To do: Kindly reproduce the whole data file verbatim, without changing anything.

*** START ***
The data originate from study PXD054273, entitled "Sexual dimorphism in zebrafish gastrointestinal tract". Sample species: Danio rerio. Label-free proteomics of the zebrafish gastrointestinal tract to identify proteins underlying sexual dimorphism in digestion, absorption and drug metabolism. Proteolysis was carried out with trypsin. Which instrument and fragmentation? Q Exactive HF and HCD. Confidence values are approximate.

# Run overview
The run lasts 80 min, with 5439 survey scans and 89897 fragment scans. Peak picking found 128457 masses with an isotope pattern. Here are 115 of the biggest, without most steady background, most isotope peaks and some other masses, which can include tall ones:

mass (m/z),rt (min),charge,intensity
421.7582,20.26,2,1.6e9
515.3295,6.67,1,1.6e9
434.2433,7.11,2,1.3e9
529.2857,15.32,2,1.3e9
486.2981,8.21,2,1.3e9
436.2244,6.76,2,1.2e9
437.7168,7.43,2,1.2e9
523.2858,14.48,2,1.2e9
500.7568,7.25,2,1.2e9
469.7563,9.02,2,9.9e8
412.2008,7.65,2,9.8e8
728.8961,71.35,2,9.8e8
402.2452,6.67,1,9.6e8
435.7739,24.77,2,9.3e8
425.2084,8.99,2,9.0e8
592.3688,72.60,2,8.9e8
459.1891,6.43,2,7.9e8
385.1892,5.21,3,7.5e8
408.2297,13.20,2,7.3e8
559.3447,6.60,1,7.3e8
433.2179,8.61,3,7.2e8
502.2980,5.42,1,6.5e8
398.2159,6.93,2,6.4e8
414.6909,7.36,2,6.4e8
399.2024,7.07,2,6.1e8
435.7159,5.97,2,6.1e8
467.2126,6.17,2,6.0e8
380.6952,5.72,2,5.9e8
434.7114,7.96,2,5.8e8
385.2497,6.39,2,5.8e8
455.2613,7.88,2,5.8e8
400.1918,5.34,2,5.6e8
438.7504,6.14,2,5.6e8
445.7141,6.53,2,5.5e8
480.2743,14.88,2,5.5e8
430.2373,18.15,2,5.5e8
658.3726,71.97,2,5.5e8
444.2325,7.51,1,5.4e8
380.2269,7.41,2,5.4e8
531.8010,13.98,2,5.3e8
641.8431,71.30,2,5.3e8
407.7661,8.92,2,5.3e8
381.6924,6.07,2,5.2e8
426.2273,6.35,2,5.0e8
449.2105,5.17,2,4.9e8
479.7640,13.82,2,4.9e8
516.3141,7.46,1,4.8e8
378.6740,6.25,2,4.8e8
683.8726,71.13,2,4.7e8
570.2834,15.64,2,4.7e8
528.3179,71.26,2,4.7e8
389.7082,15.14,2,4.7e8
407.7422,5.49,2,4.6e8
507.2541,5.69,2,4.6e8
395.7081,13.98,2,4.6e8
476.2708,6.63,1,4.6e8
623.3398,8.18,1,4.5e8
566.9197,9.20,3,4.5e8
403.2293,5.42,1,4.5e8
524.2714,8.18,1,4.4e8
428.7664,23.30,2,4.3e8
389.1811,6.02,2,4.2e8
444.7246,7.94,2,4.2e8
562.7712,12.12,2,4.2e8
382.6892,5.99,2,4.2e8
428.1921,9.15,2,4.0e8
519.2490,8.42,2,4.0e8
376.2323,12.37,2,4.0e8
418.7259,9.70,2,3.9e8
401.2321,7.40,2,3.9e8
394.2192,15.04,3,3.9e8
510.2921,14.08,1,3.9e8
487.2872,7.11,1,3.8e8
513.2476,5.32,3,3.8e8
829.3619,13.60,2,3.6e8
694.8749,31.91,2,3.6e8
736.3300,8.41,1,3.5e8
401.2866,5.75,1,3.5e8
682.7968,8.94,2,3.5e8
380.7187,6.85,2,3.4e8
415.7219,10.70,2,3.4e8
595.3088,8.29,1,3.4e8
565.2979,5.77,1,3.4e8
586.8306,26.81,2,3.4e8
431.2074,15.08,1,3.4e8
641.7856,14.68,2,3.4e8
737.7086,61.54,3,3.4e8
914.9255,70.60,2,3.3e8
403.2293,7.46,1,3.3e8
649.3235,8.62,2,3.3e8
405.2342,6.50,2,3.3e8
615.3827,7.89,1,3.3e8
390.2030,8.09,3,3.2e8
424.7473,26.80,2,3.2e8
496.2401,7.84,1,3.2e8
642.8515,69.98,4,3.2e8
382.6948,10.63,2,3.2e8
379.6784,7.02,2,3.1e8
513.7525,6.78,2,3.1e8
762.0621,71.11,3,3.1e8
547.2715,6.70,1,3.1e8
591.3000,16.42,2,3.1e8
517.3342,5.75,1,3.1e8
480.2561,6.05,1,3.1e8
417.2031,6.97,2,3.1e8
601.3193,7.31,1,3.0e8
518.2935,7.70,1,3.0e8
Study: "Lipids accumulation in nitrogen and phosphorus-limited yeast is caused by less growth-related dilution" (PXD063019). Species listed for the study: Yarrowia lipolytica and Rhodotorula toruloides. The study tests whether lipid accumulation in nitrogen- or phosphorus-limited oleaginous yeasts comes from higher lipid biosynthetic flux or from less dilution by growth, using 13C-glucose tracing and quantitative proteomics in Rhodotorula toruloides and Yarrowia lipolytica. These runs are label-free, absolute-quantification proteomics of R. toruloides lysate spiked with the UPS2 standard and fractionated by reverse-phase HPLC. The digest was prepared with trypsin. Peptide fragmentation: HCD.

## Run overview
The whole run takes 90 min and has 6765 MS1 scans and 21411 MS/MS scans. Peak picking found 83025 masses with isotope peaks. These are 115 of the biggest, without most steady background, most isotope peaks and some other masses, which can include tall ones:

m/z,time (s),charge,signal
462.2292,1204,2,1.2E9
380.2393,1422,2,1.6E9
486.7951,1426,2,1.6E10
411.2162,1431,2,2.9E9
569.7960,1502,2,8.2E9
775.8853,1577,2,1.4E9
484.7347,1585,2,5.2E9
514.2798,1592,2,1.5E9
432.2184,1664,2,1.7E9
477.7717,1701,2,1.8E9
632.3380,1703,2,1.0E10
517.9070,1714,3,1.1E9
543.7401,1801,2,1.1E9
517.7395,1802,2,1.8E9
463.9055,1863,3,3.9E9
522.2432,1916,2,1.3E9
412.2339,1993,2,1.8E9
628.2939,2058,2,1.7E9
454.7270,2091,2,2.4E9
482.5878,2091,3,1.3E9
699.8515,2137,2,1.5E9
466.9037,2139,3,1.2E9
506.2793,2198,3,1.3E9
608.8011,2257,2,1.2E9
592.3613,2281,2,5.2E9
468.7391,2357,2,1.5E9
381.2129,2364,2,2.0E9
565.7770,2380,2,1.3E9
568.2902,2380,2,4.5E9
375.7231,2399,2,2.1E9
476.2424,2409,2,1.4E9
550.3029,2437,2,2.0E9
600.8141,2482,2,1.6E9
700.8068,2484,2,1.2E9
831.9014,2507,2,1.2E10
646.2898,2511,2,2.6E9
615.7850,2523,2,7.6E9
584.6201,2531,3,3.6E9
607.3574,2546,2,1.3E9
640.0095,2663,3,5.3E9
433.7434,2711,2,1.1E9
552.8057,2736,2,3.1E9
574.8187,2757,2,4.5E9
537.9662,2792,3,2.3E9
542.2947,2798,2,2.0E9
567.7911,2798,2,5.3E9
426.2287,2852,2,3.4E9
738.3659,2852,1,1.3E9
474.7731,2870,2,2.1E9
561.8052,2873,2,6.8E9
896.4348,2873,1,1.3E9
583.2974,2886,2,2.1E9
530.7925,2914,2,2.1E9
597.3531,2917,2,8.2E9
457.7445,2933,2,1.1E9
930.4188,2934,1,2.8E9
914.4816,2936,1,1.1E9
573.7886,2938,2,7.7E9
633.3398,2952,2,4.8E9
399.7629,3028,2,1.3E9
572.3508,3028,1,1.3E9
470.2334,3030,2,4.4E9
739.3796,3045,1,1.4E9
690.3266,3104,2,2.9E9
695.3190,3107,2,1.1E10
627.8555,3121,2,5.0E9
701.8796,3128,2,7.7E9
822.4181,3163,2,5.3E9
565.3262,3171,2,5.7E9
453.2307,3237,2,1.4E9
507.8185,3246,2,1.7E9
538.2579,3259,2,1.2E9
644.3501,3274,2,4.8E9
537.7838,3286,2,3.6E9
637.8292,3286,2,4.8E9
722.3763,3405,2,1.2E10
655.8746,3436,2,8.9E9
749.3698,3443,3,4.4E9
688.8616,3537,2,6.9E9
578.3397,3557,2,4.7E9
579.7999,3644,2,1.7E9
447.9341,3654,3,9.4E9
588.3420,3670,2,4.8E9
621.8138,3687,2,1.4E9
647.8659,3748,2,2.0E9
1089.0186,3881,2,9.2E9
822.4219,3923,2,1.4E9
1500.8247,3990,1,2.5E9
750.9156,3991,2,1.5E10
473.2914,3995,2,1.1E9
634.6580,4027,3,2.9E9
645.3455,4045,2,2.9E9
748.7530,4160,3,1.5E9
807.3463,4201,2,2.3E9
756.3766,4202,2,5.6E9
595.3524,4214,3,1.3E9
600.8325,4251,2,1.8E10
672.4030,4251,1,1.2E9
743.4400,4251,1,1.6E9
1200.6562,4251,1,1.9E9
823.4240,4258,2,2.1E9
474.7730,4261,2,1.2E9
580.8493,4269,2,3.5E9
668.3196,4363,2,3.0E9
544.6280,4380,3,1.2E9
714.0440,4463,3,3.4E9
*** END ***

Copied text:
The data originate from study PXD054273, entitled "Sexual dimorphism in zebrafish gastrointestinal tract". Sample species: Danio rerio. Label-free proteomics of the zebrafish gastrointestinal tract to identify proteins underlying sexual dimorphism in digestion, absorption and drug metabolism. Proteolysis was carried out with trypsin. Which instrument and fragmentation? Q Exactive HF and HCD. Confidence values are approximate.

# Run overview
The run lasts 80 min, with 5439 survey scans and 89897 fragment scans. Peak picking found 128457 masses with an isotope pattern. Here are 115 of the biggest, without most steady background, most isotope peaks and some other masses, which can include tall ones:

mass (m/z),rt (min),charge,intensity
421.7582,20.26,2,1.6e9
515.3295,6.67,1,1.6e9
434.2433,7.11,2,1.3e9
529.2857,15.32,2,1.3e9
486.2981,8.21,2,1.3e9
436.2244,6.76,2,1.2e9
437.7168,7.43,2,1.2e9
523.2858,14.48,2,1.2e9
500.7568,7.25,2,1.2e9
469.7563,9.02,2,9.9e8
412.2008,7.65,2,9.8e8
728.8961,71.35,2,9.8e8
402.2452,6.67,1,9.6e8
435.7739,24.77,2,9.3e8
425.2084,8.99,2,9.0e8
592.3688,72.60,2,8.9e8
459.1891,6.43,2,7.9e8
385.1892,5.21,3,7.5e8
408.2297,13.20,2,7.3e8
559.3447,6.60,1,7.3e8
433.2179,8.61,3,7.2e8
502.2980,5.42,1,6.5e8
398.2159,6.93,2,6.4e8
414.6909,7.36,2,6.4e8
399.2024,7.07,2,6.1e8
435.7159,5.97,2,6.1e8
467.2126,6.17,2,6.0e8
380.6952,5.72,2,5.9e8
434.7114,7.96,2,5.8e8
385.2497,6.39,2,5.8e8
455.2613,7.88,2,5.8e8
400.1918,5.34,2,5.6e8
438.7504,6.14,2,5.6e8
445.7141,6.53,2,5.5e8
480.2743,14.88,2,5.5e8
430.2373,18.15,2,5.5e8
658.3726,71.97,2,5.5e8
444.2325,7.51,1,5.4e8
380.2269,7.41,2,5.4e8
531.8010,13.98,2,5.3e8
641.8431,71.30,2,5.3e8
407.7661,8.92,2,5.3e8
381.6924,6.07,2,5.2e8
426.2273,6.35,2,5.0e8
449.2105,5.17,2,4.9e8
479.7640,13.82,2,4.9e8
516.3141,7.46,1,4.8e8
378.6740,6.25,2,4.8e8
683.8726,71.13,2,4.7e8
570.2834,15.64,2,4.7e8
528.3179,71.26,2,4.7e8
389.7082,15.14,2,4.7e8
407.7422,5.49,2,4.6e8
507.2541,5.69,2,4.6e8
395.7081,13.98,2,4.6e8
476.2708,6.63,1,4.6e8
623.3398,8.18,1,4.5e8
566.9197,9.20,3,4.5e8
403.2293,5.42,1,4.5e8
524.2714,8.18,1,4.4e8
428.7664,23.30,2,4.3e8
389.1811,6.02,2,4.2e8
444.7246,7.94,2,4.2e8
562.7712,12.12,2,4.2e8
382.6892,5.99,2,4.2e8
428.1921,9.15,2,4.0e8
519.2490,8.42,2,4.0e8
376.2323,12.37,2,4.0e8
418.7259,9.70,2,3.9e8
401.2321,7.40,2,3.9e8
394.2192,15.04,3,3.9e8
510.2921,14.08,1,3.9e8
487.2872,7.11,1,3.8e8
513.2476,5.32,3,3.8e8
829.3619,13.60,2,3.6e8
694.8749,31.91,2,3.6e8
736.3300,8.41,1,3.5e8
401.2866,5.75,1,3.5e8
682.7968,8.94,2,3.5e8
380.7187,6.85,2,3.4e8
415.7219,10.70,2,3.4e8
595.3088,8.29,1,3.4e8
565.2979,5.77,1,3.4e8
586.8306,26.81,2,3.4e8
431.2074,15.08,1,3.4e8
641.7856,14.68,2,3.4e8
737.7086,61.54,3,3.4e8
914.9255,70.60,2,3.3e8
403.2293,7.46,1,3.3e8
649.3235,8.62,2,3.3e8
405.2342,6.50,2,3.3e8
615.3827,7.89,1,3.3e8
390.2030,8.09,3,3.2e8
424.7473,26.80,2,3.2e8
496.2401,7.84,1,3.2e8
642.8515,69.98,4,3.2e8
382.6948,10.63,2,3.2e8
379.6784,7.02,2,3.1e8
513.7525,6.78,2,3.1e8
762.0621,71.11,3,3.1e8
547.2715,6.70,1,3.1e8
591.3000,16.42,2,3.1e8
517.3342,5.75,1,3.1e8
480.2561,6.05,1,3.1e8
417.2031,6.97,2,3.1e8
601.3193,7.31,1,3.0e8
518.2935,7.70,1,3.0e8
Study: "Lipids accumulation in nitrogen and phosphorus-limited yeast is caused by less growth-related dilution" (PXD063019). Species listed for the study: Yarrowia lipolytica and Rhodotorula toruloides. The study tests whether lipid accumulation in nitrogen- or phosphorus-limited oleaginous yeasts comes from higher lipid biosynthetic flux or from less dilution by growth, using 13C-glucose tracing and quantitative proteomics in Rhodotorula toruloides and Yarrowia lipolytica. These runs are label-free, absolute-quantification proteomics of R. toruloides lysate spiked with the UPS2 standard and fractionated by reverse-phase HPLC. The digest was prepared with trypsin. Peptide fragmentation: HCD.

## Run overview
The whole run takes 90 min and has 6765 MS1 scans and 21411 MS/MS scans. Peak picking found 83025 masses with isotope peaks. These are 115 of the biggest, without most steady background, most isotope peaks and some other masses, which can include tall ones:

m/z,time (s),charge,signal
462.2292,1204,2,1.2E9
380.2393,1422,2,1.6E9
486.7951,1426,2,1.6E10
411.2162,1431,2,2.9E9
569.7960,1502,2,8.2E9
775.8853,1577,2,1.4E9
484.7347,1585,2,5.2E9
514.2798,1592,2,1.5E9
432.2184,1664,2,1.7E9
477.7717,1701,2,1.8E9
632.3380,1703,2,1.0E10
517.9070,1714,3,1.1E9
543.7401,1801,2,1.1E9
517.7395,1802,2,1.8E9
463.9055,1863,3,3.9E9
522.2432,1916,2,1.3E9
412.2339,1993,2,1.8E9
628.2939,2058,2,1.7E9
454.7270,2091,2,2.4E9
482.5878,2091,3,1.3E9
699.8515,2137,2,1.5E9
466.9037,2139,3,1.2E9
506.2793,2198,3,1.3E9
608.8011,2257,2,1.2E9
592.3613,2281,2,5.2E9
468.7391,2357,2,1.5E9
381.2129,2364,2,2.0E9
565.7770,2380,2,1.3E9
568.2902,2380,2,4.5E9
375.7231,2399,2,2.1E9
476.2424,2409,2,1.4E9
550.3029,2437,2,2.0E9
600.8141,2482,2,1.6E9
700.8068,2484,2,1.2E9
831.9014,2507,2,1.2E10
646.2898,2511,2,2.6E9
615.7850,2523,2,7.6E9
584.6201,2531,3,3.6E9
607.3574,2546,2,1.3E9
640.0095,2663,3,5.3E9
433.7434,2711,2,1.1E9
552.8057,2736,2,3.1E9
574.8187,2757,2,4.5E9
537.9662,2792,3,2.3E9
542.2947,2798,2,2.0E9
567.7911,2798,2,5.3E9
426.2287,2852,2,3.4E9
738.3659,2852,1,1.3E9
474.7731,2870,2,2.1E9
561.8052,2873,2,6.8E9
896.4348,2873,1,1.3E9
583.2974,2886,2,2.1E9
530.7925,2914,2,2.1E9
597.3531,2917,2,8.2E9
457.7445,2933,2,1.1E9
930.4188,2934,1,2.8E9
914.4816,2936,1,1.1E9
573.7886,2938,2,7.7E9
633.3398,2952,2,4.8E9
399.7629,3028,2,1.3E9
572.3508,3028,1,1.3E9
470.2334,3030,2,4.4E9
739.3796,3045,1,1.4E9
690.3266,3104,2,2.9E9
695.3190,3107,2,1.1E10
627.8555,3121,2,5.0E9
701.8796,3128,2,7.7E9
822.4181,3163,2,5.3E9
565.3262,3171,2,5.7E9
453.2307,3237,2,1.4E9
507.8185,3246,2,1.7E9
538.2579,3259,2,1.2E9
644.3501,3274,2,4.8E9
537.7838,3286,2,3.6E9
637.8292,3286,2,4.8E9
722.3763,3405,2,1.2E10
655.8746,3436,2,8.9E9
749.3698,3443,3,4.4E9
688.8616,3537,2,6.9E9
578.3397,3557,2,4.7E9
579.7999,3644,2,1.7E9
447.9341,3654,3,9.4E9
588.3420,3670,2,4.8E9
621.8138,3687,2,1.4E9
647.8659,3748,2,2.0E9
1089.0186,3881,2,9.2E9
822.4219,3923,2,1.4E9
1500.8247,3990,1,2.5E9
750.9156,3991,2,1.5E10
473.2914,3995,2,1.1E9
634.6580,4027,3,2.9E9
645.3455,4045,2,2.9E9
748.7530,4160,3,1.5E9
807.3463,4201,2,2.3E9
756.3766,4202,2,5.6E9
595.3524,4214,3,1.3E9
600.8325,4251,2,1.8E10
672.4030,4251,1,1.2E9
743.4400,4251,1,1.6E9
1200.6562,4251,1,1.9E9
823.4240,4258,2,2.1E9
474.7730,4261,2,1.2E9
580.8493,4269,2,3.5E9
668.3196,4363,2,3.0E9
544.6280,4380,3,1.2E9
714.0440,4463,3,3.4E9